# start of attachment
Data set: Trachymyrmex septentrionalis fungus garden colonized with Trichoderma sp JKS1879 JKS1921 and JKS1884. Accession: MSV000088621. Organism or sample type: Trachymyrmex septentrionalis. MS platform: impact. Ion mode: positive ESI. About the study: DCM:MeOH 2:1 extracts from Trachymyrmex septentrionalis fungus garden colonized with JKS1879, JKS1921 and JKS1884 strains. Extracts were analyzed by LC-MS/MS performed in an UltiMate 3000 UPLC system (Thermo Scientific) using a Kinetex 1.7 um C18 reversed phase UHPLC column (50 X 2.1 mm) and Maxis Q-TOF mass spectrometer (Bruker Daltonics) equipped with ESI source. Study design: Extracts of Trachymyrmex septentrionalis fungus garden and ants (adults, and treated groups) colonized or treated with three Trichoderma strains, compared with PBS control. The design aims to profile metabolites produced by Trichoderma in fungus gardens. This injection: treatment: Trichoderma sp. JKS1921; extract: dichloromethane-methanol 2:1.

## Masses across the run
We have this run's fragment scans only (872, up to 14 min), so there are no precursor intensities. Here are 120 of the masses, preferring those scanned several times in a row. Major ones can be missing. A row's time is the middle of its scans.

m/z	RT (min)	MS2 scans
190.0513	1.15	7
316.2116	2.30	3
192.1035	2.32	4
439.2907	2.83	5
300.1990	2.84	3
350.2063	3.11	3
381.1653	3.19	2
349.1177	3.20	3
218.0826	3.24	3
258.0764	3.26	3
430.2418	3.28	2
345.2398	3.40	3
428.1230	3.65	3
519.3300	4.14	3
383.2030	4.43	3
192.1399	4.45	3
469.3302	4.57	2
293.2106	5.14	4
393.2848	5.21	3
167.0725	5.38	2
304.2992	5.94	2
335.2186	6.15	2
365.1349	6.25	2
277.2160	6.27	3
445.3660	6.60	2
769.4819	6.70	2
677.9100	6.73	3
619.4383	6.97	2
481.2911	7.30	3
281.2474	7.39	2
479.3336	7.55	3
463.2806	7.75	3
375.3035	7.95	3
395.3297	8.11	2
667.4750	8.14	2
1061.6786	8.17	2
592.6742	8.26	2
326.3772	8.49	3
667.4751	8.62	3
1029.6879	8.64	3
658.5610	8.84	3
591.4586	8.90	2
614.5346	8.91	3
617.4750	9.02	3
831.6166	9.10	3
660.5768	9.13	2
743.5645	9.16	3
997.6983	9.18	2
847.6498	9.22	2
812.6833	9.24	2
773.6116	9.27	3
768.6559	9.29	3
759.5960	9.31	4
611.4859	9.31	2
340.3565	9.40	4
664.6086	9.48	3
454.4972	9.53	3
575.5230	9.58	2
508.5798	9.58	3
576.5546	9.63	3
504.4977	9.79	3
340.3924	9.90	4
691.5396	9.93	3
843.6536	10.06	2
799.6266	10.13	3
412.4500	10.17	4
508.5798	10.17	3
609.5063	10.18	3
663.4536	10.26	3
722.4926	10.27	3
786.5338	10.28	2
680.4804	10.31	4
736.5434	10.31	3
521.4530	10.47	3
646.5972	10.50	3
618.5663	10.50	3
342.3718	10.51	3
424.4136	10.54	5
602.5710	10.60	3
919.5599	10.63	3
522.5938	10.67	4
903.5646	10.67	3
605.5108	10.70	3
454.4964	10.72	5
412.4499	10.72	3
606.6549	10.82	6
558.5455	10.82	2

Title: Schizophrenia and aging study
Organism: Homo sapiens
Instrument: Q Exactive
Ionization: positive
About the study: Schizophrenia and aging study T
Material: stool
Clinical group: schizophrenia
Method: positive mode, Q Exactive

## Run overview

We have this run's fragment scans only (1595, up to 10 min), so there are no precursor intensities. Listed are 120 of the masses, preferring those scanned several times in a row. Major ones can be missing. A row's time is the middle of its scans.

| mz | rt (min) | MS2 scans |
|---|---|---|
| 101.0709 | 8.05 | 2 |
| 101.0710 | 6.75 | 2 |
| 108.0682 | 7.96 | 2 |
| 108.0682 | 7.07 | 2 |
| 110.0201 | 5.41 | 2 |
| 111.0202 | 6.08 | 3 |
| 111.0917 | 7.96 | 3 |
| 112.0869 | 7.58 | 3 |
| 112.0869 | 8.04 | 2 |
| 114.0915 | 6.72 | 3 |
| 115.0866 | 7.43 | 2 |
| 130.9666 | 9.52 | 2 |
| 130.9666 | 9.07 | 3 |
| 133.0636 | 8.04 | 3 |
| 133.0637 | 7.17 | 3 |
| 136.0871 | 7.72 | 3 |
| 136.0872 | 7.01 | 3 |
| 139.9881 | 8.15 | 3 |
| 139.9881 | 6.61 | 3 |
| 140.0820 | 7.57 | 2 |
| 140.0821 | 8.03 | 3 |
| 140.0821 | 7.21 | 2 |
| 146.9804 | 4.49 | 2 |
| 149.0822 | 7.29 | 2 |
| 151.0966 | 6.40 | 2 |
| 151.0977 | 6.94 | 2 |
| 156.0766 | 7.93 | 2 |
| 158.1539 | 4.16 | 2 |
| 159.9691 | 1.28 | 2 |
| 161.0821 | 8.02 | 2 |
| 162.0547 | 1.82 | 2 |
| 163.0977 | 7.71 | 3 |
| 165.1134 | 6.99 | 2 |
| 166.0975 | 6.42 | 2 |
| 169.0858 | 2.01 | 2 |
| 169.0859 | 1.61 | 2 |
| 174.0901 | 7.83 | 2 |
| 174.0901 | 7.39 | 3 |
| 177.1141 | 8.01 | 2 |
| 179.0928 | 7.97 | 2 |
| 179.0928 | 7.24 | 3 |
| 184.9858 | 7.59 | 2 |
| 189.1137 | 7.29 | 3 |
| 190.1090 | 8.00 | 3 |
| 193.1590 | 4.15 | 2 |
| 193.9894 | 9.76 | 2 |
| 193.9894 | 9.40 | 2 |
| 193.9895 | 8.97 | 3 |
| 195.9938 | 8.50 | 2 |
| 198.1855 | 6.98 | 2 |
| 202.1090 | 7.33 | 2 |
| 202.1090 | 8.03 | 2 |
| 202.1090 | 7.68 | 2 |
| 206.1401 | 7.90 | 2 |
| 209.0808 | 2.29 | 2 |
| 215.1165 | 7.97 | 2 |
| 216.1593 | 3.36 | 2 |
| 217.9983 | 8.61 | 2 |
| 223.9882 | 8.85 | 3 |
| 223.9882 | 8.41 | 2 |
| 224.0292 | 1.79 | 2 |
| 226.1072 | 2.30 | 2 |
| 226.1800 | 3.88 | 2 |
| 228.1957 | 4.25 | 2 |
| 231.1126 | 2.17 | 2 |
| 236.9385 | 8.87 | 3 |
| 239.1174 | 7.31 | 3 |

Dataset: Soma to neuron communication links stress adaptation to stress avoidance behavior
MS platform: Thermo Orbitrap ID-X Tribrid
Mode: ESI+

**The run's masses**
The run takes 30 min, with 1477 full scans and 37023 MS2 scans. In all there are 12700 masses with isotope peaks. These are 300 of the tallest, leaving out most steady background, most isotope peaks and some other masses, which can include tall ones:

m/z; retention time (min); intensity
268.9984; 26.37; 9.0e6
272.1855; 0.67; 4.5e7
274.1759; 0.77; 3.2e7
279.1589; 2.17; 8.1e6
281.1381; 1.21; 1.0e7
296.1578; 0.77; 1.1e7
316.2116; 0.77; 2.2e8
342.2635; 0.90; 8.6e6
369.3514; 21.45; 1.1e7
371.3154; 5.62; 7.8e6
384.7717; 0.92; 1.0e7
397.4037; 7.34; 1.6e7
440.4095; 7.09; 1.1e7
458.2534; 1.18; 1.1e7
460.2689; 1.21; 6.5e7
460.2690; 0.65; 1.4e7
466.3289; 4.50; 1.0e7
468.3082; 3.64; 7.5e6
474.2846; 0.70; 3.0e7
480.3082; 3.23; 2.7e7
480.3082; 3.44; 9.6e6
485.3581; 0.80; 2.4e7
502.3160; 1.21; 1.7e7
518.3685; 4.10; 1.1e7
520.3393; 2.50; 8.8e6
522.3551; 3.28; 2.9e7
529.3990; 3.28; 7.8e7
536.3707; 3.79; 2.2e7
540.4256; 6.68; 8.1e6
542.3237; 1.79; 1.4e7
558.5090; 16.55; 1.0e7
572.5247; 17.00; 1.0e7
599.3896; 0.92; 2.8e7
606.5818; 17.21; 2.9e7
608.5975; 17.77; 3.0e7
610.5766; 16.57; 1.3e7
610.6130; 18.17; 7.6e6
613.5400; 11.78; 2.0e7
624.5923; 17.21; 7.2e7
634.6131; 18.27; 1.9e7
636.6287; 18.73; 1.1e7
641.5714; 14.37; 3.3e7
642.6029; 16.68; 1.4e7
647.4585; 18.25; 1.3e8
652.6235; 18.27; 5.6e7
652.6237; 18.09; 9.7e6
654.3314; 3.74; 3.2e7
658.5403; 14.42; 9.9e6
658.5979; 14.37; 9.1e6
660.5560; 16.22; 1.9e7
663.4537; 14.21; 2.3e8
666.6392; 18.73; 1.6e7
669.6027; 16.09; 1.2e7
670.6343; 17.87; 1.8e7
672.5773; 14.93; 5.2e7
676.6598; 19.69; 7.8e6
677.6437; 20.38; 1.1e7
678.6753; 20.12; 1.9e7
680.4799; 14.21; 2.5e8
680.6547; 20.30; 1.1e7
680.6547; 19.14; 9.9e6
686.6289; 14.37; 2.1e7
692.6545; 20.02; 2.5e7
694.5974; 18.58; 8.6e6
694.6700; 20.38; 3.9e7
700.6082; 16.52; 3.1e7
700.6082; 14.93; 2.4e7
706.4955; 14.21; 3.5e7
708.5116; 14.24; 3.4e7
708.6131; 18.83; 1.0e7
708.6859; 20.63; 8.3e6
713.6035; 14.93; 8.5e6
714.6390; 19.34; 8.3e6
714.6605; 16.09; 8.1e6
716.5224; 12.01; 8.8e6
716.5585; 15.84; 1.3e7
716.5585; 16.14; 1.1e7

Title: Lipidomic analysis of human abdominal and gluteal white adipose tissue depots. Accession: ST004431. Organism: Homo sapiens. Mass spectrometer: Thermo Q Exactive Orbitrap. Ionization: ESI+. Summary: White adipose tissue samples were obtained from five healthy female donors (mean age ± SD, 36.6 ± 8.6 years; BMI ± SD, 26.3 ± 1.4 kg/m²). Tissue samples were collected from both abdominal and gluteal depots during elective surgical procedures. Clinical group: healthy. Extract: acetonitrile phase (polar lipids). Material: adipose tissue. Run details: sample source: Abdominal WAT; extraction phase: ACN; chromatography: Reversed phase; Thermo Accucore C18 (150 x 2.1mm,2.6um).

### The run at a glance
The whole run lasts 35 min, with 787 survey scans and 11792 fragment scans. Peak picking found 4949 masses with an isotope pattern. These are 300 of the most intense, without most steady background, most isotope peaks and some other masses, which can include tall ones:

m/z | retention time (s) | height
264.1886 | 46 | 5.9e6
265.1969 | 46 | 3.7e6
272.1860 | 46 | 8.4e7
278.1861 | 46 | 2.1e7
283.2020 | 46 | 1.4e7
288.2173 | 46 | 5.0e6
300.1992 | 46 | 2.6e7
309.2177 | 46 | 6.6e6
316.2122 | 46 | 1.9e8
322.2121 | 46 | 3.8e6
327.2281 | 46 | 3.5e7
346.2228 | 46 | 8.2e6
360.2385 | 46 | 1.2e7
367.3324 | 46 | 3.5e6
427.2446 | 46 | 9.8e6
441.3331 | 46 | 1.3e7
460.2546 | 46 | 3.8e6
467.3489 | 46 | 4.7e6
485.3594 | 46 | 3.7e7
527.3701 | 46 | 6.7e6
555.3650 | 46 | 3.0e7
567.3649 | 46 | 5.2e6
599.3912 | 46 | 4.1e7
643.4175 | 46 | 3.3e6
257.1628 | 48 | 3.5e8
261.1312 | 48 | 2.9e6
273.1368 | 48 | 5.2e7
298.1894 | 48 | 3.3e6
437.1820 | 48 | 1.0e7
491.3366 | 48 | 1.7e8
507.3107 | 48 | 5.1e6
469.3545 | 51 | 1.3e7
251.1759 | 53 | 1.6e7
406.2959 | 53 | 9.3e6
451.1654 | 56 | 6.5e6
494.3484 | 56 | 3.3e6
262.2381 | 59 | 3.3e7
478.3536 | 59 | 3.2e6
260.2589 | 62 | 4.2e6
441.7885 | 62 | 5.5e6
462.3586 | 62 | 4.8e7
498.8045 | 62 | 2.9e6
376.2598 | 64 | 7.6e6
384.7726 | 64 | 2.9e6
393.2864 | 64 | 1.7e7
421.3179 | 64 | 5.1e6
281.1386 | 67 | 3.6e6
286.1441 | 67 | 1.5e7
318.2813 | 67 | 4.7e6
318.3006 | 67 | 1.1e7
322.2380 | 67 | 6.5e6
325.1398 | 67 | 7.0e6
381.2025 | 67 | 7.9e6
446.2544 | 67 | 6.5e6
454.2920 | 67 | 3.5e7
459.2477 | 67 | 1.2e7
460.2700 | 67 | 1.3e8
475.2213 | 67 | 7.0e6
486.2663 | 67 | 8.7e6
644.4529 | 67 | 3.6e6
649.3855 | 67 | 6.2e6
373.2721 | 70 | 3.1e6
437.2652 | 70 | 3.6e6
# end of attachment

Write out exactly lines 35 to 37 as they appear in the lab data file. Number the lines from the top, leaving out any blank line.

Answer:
479.3336	7.55	3
463.2806	7.75	3
375.3035	7.95	3